How to Engage Your Senior Parent in Conversation

old_friends_in_conversationNeither you nor your senior parent is known for being “the silent type.” Yet as the years have passed, it seems you have run out of things to say to each other. It’s a problem you never thought you’d have, especially since your ties run long and deep.

Familiarity doesn’t guarantee that you’ll always share common ground. Individual paths diverge over a lifetime, and so can beliefs, interests, and other typically unifying factors – even among family members. But don’t worry: You can still initiate and sustain meaningful conversations with your senior parent. Here are a few tactics to consider using.

Ask open-ended questions

Have you ever felt someone who initiated a conversation with a direct question was interrogating you? Such an approach could put anyone on the defensive. Keep in mind that a senior parent – who perhaps is dealing with memory loss or declining cognitive ability – could need more time to respond. He may struggle to answer an abrupt, direct question, which could trigger anger or frustration.

So, what’s the solution? Instead of: “Was the Vietnam War wrong?” Ask: “Did you know anyone who fought in the Vietnam War?” If your parent served in the war, you might ask: “Have you kept in touch with any of your fellow service members?” The point is to connect with your parent on a personal, not global, level.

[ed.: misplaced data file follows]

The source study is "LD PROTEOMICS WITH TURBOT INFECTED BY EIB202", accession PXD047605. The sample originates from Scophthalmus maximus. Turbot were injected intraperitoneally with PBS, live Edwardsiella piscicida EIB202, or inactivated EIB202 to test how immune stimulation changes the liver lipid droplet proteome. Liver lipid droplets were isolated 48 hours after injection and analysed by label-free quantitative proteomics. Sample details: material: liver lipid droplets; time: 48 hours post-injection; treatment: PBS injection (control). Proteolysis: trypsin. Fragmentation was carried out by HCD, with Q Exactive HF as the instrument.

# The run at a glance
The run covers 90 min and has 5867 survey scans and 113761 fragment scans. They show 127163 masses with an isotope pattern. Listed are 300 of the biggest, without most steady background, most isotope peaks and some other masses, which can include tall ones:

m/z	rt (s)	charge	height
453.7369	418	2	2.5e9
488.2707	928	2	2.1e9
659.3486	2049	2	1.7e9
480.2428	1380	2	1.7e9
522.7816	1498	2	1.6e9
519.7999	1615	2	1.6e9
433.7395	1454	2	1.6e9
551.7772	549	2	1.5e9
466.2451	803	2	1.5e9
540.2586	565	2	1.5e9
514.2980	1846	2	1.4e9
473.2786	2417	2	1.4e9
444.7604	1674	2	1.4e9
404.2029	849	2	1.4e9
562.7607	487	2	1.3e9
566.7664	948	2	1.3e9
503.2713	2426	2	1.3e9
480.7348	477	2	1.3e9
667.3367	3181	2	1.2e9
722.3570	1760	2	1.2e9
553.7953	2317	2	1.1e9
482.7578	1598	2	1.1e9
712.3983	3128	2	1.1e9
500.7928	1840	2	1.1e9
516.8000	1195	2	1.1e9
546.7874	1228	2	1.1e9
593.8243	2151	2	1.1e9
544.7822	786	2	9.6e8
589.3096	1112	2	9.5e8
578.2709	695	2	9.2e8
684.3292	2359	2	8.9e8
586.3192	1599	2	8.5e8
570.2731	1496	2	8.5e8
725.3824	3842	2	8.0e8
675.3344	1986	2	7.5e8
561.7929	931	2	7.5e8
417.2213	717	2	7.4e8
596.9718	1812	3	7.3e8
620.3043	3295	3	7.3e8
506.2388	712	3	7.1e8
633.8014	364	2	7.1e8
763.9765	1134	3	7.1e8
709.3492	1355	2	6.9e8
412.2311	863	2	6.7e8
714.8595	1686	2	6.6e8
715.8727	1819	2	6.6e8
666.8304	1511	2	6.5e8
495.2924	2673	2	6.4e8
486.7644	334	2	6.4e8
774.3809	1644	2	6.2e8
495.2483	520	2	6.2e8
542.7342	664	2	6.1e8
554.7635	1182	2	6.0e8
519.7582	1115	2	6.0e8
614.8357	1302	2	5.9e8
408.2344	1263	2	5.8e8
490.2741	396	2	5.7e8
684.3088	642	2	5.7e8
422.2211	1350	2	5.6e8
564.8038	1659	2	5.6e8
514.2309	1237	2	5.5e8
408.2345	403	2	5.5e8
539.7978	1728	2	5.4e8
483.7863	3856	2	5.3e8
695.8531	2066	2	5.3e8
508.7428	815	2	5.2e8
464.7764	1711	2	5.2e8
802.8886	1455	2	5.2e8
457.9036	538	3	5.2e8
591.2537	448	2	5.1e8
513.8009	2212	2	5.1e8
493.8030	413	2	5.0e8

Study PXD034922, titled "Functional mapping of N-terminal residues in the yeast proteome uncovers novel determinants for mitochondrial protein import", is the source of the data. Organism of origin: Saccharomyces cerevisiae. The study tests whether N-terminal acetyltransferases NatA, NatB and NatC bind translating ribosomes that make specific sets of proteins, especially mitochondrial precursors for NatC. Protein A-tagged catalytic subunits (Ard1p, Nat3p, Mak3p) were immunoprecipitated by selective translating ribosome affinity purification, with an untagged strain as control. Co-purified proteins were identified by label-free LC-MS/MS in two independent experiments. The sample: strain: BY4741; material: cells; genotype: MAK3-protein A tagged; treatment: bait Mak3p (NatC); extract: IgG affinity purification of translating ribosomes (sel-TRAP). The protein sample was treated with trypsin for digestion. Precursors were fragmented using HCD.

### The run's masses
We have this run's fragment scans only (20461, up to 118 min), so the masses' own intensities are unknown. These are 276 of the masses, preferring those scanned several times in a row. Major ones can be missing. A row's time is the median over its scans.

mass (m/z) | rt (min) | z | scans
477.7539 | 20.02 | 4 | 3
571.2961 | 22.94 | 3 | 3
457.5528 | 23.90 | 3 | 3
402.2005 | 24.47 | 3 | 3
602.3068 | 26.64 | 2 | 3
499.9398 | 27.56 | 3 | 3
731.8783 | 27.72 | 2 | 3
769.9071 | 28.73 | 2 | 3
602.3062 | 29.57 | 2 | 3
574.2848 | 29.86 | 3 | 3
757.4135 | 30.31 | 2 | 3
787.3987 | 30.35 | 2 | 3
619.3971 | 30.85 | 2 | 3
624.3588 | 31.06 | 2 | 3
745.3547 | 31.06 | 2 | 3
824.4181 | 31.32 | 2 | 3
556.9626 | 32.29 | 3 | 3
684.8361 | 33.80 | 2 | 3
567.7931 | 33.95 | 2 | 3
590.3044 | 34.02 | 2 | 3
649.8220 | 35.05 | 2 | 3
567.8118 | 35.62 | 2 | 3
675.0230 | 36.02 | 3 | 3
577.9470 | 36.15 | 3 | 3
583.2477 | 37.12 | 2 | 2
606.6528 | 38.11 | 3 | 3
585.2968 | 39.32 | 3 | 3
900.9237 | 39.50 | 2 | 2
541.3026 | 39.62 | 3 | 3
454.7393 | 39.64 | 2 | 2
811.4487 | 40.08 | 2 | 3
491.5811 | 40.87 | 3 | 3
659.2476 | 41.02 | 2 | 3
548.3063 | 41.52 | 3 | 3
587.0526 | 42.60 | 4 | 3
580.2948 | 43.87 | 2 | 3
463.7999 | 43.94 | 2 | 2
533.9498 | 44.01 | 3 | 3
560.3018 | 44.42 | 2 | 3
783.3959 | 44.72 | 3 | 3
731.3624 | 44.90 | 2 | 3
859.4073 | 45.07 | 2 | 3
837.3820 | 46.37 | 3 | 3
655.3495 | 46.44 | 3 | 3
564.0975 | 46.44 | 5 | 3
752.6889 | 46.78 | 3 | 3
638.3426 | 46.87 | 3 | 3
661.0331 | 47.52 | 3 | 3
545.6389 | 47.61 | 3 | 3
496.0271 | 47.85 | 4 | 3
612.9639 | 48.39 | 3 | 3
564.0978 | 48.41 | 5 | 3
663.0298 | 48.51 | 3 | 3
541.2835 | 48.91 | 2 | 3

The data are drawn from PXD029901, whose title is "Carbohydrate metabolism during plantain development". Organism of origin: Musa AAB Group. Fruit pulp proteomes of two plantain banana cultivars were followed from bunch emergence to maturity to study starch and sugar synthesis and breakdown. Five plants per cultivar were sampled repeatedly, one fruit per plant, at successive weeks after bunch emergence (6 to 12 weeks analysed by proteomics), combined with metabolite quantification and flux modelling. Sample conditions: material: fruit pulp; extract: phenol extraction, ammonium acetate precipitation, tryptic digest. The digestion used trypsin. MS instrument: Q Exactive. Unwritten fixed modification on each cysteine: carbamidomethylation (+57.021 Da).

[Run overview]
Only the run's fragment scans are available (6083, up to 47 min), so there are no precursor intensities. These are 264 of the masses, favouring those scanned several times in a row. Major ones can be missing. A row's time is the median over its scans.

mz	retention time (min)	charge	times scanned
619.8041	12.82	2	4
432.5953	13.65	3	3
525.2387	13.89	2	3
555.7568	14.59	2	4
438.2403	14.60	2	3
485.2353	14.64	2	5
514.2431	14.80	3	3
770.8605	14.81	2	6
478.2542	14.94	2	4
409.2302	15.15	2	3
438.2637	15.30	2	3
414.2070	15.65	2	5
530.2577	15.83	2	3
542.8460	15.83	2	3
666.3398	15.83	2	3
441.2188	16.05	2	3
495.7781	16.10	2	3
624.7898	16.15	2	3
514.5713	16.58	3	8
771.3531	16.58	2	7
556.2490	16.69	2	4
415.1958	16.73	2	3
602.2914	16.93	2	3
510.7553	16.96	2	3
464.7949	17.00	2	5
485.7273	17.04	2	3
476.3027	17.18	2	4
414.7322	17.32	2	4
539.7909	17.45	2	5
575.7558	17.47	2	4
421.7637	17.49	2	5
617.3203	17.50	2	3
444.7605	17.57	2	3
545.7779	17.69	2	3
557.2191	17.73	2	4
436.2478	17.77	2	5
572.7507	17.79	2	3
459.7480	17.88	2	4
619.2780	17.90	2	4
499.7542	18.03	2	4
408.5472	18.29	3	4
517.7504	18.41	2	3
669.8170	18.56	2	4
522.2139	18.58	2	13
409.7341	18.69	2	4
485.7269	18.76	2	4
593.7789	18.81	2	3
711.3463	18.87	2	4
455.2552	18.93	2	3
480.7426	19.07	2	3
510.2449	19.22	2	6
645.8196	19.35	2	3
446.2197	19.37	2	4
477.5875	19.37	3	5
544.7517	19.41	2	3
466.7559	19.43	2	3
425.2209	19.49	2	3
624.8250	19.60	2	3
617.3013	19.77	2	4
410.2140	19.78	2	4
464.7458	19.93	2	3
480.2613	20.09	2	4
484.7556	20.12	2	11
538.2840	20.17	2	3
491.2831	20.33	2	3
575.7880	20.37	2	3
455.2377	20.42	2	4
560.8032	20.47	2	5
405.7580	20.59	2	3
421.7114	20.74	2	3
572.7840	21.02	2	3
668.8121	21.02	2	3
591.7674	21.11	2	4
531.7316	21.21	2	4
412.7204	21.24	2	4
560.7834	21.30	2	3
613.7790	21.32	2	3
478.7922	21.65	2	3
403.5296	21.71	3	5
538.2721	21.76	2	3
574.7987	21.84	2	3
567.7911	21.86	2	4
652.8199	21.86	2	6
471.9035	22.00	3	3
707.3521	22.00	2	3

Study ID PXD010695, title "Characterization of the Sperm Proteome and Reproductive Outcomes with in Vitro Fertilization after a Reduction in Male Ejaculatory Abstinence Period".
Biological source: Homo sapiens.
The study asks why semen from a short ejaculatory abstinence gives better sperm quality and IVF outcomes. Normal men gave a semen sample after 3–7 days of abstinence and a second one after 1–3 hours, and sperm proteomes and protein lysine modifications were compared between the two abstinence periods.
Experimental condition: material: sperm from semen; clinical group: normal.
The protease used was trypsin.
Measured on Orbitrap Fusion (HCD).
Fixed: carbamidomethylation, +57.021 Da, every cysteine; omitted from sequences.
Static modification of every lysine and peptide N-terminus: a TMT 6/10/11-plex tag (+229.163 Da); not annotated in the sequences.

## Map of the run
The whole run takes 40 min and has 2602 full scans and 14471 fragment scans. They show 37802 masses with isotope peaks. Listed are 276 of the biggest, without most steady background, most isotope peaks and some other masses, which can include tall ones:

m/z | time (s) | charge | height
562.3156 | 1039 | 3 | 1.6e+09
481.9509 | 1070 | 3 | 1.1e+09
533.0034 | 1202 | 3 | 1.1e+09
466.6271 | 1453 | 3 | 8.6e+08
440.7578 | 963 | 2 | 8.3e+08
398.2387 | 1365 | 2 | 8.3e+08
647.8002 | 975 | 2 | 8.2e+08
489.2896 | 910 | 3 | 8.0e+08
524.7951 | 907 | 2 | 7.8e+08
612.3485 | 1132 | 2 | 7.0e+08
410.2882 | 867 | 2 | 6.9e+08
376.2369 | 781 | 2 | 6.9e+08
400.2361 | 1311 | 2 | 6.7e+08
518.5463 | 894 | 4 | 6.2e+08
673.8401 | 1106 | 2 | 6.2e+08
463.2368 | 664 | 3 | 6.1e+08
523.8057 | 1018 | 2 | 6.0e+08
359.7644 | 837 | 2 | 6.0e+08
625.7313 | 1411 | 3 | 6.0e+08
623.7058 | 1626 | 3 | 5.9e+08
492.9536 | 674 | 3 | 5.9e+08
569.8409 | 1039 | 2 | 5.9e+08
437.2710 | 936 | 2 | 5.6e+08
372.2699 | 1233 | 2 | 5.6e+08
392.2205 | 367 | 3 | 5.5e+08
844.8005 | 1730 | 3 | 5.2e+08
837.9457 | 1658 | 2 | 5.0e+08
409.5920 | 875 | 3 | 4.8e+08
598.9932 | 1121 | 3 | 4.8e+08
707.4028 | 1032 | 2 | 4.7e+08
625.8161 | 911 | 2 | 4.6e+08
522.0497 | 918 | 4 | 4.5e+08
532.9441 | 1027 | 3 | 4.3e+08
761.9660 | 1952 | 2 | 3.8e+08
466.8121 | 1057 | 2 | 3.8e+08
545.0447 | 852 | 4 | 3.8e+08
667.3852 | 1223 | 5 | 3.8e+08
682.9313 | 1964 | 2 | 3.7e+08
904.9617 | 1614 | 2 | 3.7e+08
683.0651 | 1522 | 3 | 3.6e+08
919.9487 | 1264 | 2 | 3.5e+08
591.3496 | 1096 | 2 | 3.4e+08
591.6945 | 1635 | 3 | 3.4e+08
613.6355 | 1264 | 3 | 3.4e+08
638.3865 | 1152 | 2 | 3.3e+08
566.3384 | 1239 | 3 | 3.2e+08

Help boost memory

It’s possible that your senior parent has forgotten far more things than you’ll ever encounter or learn. If you want to have a conversation about a specific time in the past (shared or individual), arm yourself with prompts. They can be visual (greeting cards, home movies and slides, musical instruments, newspaper clippings, photos) or auditory (recordings of songs, speeches, etc.). Such memory aids are likely to fuel an engaging, extended, and informative conversation.

Be patient and creative

Your senior parent may discuss the same topic every time the two of you talk by phone, online, or in person. You may fear that she is experiencing memory loss or even dementia. Perhaps there’s another reason for the repetition: She’s just focused on what’s paramount in her life at that moment. Do your best to remain attentive as she talks.

However, there’s nothing wrong with trying to alter a repetitive narrative. For example, if Mom starts to complain – again – about a neighbor she’s never been fond of, gently steer the conversation toward something much more pleasant, such as an upcoming trip or a visit with a favorite grandchild or friend.

Cultivate common ground

You may be surprised to learn what hobbies or interests your senior parent wants to pursue. Competing in a 5K or hang gliding for the first time could be among Dad’s goals. Mom may reveal her longing to hike the Grand Canyon or train for a triathlon. Think of the talks you can have about how to put such thoughts into actions.

With a little effort and ingenuity, your next conversation with Mom or Dad can be enlightening and enjoyable.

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